It’s about two brothers, Cesar and Nestor Castillo, born in pre-revolution Cuba who come to New York City during the heyday of the mambo music scene in the 1940s. They form an orchestra and rise to fairly significant fame. The elder brother, Cesar, the bandleader, is a fierce and wild force, both musically and sexually. The younger, Nestor, is more timid and reads as the less morally repugnant of the two. Without spoiling anything, the story tracks the arcing tale of not only their entire lives, but the subplots therein, the ups and downs of their musical careers, their myriad relationships with women, their marriages and fatherhoods.
I tore through it in four days, so it’s not as if I didn’t enjoy it, but I will say that it won’t end up on my list of favorites. It is a remarkable book, insofar as Hijuelos paints a gorgeous and rambunctious picture of the times—the music, sex, and drinking in the music clubs of New York in the years following WWII—but I found there to be lacking a strong narrative that flows from beginning to end. There’s a lot of bouncing around, and some of the segues are sudden. I often found myself having to stop and flip back a bit just to figure out when in time I was.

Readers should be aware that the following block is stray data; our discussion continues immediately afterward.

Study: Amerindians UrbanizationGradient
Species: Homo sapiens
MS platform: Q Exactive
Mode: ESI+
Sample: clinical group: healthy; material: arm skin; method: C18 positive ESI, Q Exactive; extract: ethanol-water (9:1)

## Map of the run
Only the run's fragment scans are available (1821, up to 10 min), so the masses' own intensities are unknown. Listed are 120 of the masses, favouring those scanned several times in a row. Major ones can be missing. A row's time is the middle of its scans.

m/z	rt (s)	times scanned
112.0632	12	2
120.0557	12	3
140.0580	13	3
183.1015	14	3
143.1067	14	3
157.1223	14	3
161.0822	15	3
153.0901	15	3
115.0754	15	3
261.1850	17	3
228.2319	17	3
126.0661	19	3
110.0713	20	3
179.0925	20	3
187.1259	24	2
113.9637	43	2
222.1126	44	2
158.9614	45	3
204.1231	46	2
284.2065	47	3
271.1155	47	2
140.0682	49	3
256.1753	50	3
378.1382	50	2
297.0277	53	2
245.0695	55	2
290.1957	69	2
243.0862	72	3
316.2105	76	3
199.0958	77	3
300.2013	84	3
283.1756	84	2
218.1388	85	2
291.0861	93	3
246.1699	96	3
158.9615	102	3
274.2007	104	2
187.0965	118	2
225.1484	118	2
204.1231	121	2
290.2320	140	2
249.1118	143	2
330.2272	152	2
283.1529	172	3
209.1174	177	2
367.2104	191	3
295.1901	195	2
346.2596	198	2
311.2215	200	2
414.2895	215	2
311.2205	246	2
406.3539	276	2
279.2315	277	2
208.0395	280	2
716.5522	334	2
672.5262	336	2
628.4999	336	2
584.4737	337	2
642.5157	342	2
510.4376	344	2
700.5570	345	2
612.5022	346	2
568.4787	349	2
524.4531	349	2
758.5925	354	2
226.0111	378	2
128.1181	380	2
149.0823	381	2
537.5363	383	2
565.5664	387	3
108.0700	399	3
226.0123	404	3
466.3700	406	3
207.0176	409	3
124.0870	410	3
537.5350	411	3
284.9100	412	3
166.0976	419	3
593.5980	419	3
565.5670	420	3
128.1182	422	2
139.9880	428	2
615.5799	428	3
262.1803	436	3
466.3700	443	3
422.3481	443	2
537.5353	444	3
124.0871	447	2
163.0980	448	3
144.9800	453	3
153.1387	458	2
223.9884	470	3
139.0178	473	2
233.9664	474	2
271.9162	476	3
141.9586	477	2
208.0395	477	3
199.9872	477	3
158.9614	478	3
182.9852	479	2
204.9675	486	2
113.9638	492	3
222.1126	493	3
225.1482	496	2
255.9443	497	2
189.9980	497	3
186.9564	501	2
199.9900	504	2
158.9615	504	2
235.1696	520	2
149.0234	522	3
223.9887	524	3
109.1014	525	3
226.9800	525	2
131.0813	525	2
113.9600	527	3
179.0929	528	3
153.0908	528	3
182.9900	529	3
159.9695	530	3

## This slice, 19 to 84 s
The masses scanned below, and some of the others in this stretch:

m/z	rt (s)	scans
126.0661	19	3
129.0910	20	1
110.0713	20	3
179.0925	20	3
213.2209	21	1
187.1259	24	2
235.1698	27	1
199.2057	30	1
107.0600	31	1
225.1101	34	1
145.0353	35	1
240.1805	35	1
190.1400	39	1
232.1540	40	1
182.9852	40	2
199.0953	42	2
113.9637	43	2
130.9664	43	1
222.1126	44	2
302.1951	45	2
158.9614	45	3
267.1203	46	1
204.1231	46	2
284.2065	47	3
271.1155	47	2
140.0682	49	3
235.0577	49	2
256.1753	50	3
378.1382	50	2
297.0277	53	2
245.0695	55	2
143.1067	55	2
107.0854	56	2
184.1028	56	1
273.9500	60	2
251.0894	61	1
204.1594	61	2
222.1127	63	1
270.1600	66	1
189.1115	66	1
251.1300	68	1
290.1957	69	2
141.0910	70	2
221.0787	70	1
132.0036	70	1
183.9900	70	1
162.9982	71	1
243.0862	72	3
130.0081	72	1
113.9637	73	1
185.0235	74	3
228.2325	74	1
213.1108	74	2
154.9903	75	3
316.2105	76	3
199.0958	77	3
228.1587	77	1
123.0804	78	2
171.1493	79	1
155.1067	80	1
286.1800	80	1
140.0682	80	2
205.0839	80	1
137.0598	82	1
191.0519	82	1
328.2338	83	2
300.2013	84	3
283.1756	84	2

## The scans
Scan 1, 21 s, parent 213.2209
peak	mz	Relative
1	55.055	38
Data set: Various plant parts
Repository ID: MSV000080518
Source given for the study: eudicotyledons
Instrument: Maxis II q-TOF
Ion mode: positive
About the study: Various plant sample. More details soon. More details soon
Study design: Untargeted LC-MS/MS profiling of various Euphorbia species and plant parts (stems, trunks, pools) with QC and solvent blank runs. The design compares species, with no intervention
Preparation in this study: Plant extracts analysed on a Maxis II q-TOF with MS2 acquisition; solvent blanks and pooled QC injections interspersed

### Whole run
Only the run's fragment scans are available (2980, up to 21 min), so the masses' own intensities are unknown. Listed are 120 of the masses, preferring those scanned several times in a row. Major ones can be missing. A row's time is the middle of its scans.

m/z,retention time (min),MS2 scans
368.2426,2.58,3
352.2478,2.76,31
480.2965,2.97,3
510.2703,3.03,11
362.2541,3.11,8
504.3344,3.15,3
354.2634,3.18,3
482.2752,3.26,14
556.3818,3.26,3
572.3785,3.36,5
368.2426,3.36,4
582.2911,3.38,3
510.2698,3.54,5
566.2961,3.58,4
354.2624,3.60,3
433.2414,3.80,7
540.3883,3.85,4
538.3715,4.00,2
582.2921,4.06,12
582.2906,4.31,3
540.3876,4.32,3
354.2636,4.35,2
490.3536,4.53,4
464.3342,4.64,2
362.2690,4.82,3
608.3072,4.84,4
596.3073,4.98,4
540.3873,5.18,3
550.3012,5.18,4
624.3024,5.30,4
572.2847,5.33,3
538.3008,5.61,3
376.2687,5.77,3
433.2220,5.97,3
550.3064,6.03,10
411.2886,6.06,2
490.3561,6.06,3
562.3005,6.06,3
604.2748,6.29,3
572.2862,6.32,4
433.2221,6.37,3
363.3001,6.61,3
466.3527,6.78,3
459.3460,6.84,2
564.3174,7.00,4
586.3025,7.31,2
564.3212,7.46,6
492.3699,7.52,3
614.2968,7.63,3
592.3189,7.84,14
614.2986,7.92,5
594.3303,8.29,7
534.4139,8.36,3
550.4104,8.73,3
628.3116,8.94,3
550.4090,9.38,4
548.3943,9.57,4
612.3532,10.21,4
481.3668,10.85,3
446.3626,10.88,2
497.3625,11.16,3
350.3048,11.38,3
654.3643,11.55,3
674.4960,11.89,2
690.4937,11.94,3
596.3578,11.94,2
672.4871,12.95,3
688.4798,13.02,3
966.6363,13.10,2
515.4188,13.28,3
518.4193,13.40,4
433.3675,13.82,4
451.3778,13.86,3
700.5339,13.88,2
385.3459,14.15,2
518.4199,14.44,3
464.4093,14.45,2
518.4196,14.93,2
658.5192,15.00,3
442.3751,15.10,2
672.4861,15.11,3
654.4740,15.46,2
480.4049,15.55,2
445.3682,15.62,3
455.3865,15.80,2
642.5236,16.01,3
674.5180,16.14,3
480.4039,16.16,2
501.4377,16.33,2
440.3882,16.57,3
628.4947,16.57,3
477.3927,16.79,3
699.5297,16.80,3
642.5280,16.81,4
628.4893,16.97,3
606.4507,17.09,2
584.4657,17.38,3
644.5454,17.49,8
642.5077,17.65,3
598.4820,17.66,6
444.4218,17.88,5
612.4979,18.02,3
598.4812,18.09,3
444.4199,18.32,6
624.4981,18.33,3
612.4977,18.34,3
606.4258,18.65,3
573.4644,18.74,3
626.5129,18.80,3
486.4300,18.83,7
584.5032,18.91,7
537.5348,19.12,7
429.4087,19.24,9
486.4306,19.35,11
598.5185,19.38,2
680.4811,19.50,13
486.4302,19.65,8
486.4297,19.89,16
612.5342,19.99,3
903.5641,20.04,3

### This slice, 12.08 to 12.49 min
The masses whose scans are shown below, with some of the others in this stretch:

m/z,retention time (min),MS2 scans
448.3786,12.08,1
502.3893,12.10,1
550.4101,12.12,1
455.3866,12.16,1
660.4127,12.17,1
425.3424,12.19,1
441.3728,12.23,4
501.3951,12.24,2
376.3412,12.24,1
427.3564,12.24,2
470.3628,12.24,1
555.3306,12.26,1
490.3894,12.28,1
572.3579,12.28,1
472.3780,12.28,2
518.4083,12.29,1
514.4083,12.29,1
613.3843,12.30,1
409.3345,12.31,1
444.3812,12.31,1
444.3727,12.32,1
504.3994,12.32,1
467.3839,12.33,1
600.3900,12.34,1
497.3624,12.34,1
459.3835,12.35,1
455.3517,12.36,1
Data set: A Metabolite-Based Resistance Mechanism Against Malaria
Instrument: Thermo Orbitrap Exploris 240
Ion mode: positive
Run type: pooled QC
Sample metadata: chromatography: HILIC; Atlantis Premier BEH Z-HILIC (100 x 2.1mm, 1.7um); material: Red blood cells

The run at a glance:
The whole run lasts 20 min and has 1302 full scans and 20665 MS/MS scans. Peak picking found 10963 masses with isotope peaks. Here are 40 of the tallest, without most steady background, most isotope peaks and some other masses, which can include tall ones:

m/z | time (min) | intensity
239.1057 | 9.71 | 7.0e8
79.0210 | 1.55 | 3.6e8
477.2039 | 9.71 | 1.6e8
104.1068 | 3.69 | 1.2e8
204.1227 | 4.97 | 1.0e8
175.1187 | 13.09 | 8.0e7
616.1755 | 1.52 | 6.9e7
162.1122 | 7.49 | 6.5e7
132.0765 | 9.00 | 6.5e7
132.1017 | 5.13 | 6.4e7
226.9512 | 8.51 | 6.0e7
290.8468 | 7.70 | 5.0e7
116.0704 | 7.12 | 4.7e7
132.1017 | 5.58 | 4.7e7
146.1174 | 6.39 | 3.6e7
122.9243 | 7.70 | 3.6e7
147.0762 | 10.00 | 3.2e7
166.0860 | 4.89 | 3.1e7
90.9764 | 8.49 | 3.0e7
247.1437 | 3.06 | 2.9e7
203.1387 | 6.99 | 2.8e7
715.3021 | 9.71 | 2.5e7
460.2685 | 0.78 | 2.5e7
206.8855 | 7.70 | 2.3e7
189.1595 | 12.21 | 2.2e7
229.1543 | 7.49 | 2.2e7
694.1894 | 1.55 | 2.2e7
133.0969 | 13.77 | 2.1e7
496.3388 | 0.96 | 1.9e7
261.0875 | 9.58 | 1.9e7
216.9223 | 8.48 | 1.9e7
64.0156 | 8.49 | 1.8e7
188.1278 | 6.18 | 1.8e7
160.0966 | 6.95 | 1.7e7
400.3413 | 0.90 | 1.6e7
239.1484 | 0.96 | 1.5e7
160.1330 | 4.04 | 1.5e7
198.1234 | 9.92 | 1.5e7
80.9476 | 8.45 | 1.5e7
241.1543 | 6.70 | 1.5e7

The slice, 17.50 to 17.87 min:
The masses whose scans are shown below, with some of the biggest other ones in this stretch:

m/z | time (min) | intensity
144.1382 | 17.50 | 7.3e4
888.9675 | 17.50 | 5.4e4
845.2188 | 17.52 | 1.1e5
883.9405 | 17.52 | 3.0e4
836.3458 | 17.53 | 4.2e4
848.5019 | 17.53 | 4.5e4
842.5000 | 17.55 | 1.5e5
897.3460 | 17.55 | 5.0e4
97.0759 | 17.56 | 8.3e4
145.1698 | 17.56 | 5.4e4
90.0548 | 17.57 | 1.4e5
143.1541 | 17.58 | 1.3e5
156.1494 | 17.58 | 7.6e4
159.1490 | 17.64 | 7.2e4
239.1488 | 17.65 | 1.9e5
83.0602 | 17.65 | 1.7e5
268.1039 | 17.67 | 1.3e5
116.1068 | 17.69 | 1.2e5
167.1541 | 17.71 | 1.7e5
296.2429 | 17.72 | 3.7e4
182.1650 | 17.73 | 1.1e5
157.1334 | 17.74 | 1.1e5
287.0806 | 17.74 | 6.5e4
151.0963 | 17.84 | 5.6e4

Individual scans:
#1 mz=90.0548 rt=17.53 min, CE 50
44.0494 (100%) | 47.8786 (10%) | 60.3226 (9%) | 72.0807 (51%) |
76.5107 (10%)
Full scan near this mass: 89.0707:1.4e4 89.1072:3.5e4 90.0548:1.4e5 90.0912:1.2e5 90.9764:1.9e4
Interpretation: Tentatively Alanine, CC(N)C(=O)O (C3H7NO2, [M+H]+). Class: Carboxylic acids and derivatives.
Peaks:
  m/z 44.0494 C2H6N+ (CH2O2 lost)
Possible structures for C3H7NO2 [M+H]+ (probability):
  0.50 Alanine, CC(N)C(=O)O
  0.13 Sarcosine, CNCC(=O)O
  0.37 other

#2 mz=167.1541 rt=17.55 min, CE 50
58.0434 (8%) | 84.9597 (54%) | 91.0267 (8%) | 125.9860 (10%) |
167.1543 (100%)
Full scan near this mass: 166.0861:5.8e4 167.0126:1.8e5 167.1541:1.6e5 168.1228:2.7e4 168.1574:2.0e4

Though many reviews of the book will speak to its examination of the immigrant experience—and it is about that to a great extent—it’s fundamentally a novel about brotherhood and the long arc of life. And, for me, therein lies its real strength. It speaks to the love and friendship between brothers, and what happens to this relationship as men age. If you have a brother, as I do, this novel will perhaps take on some special meaning for you, as it did for me.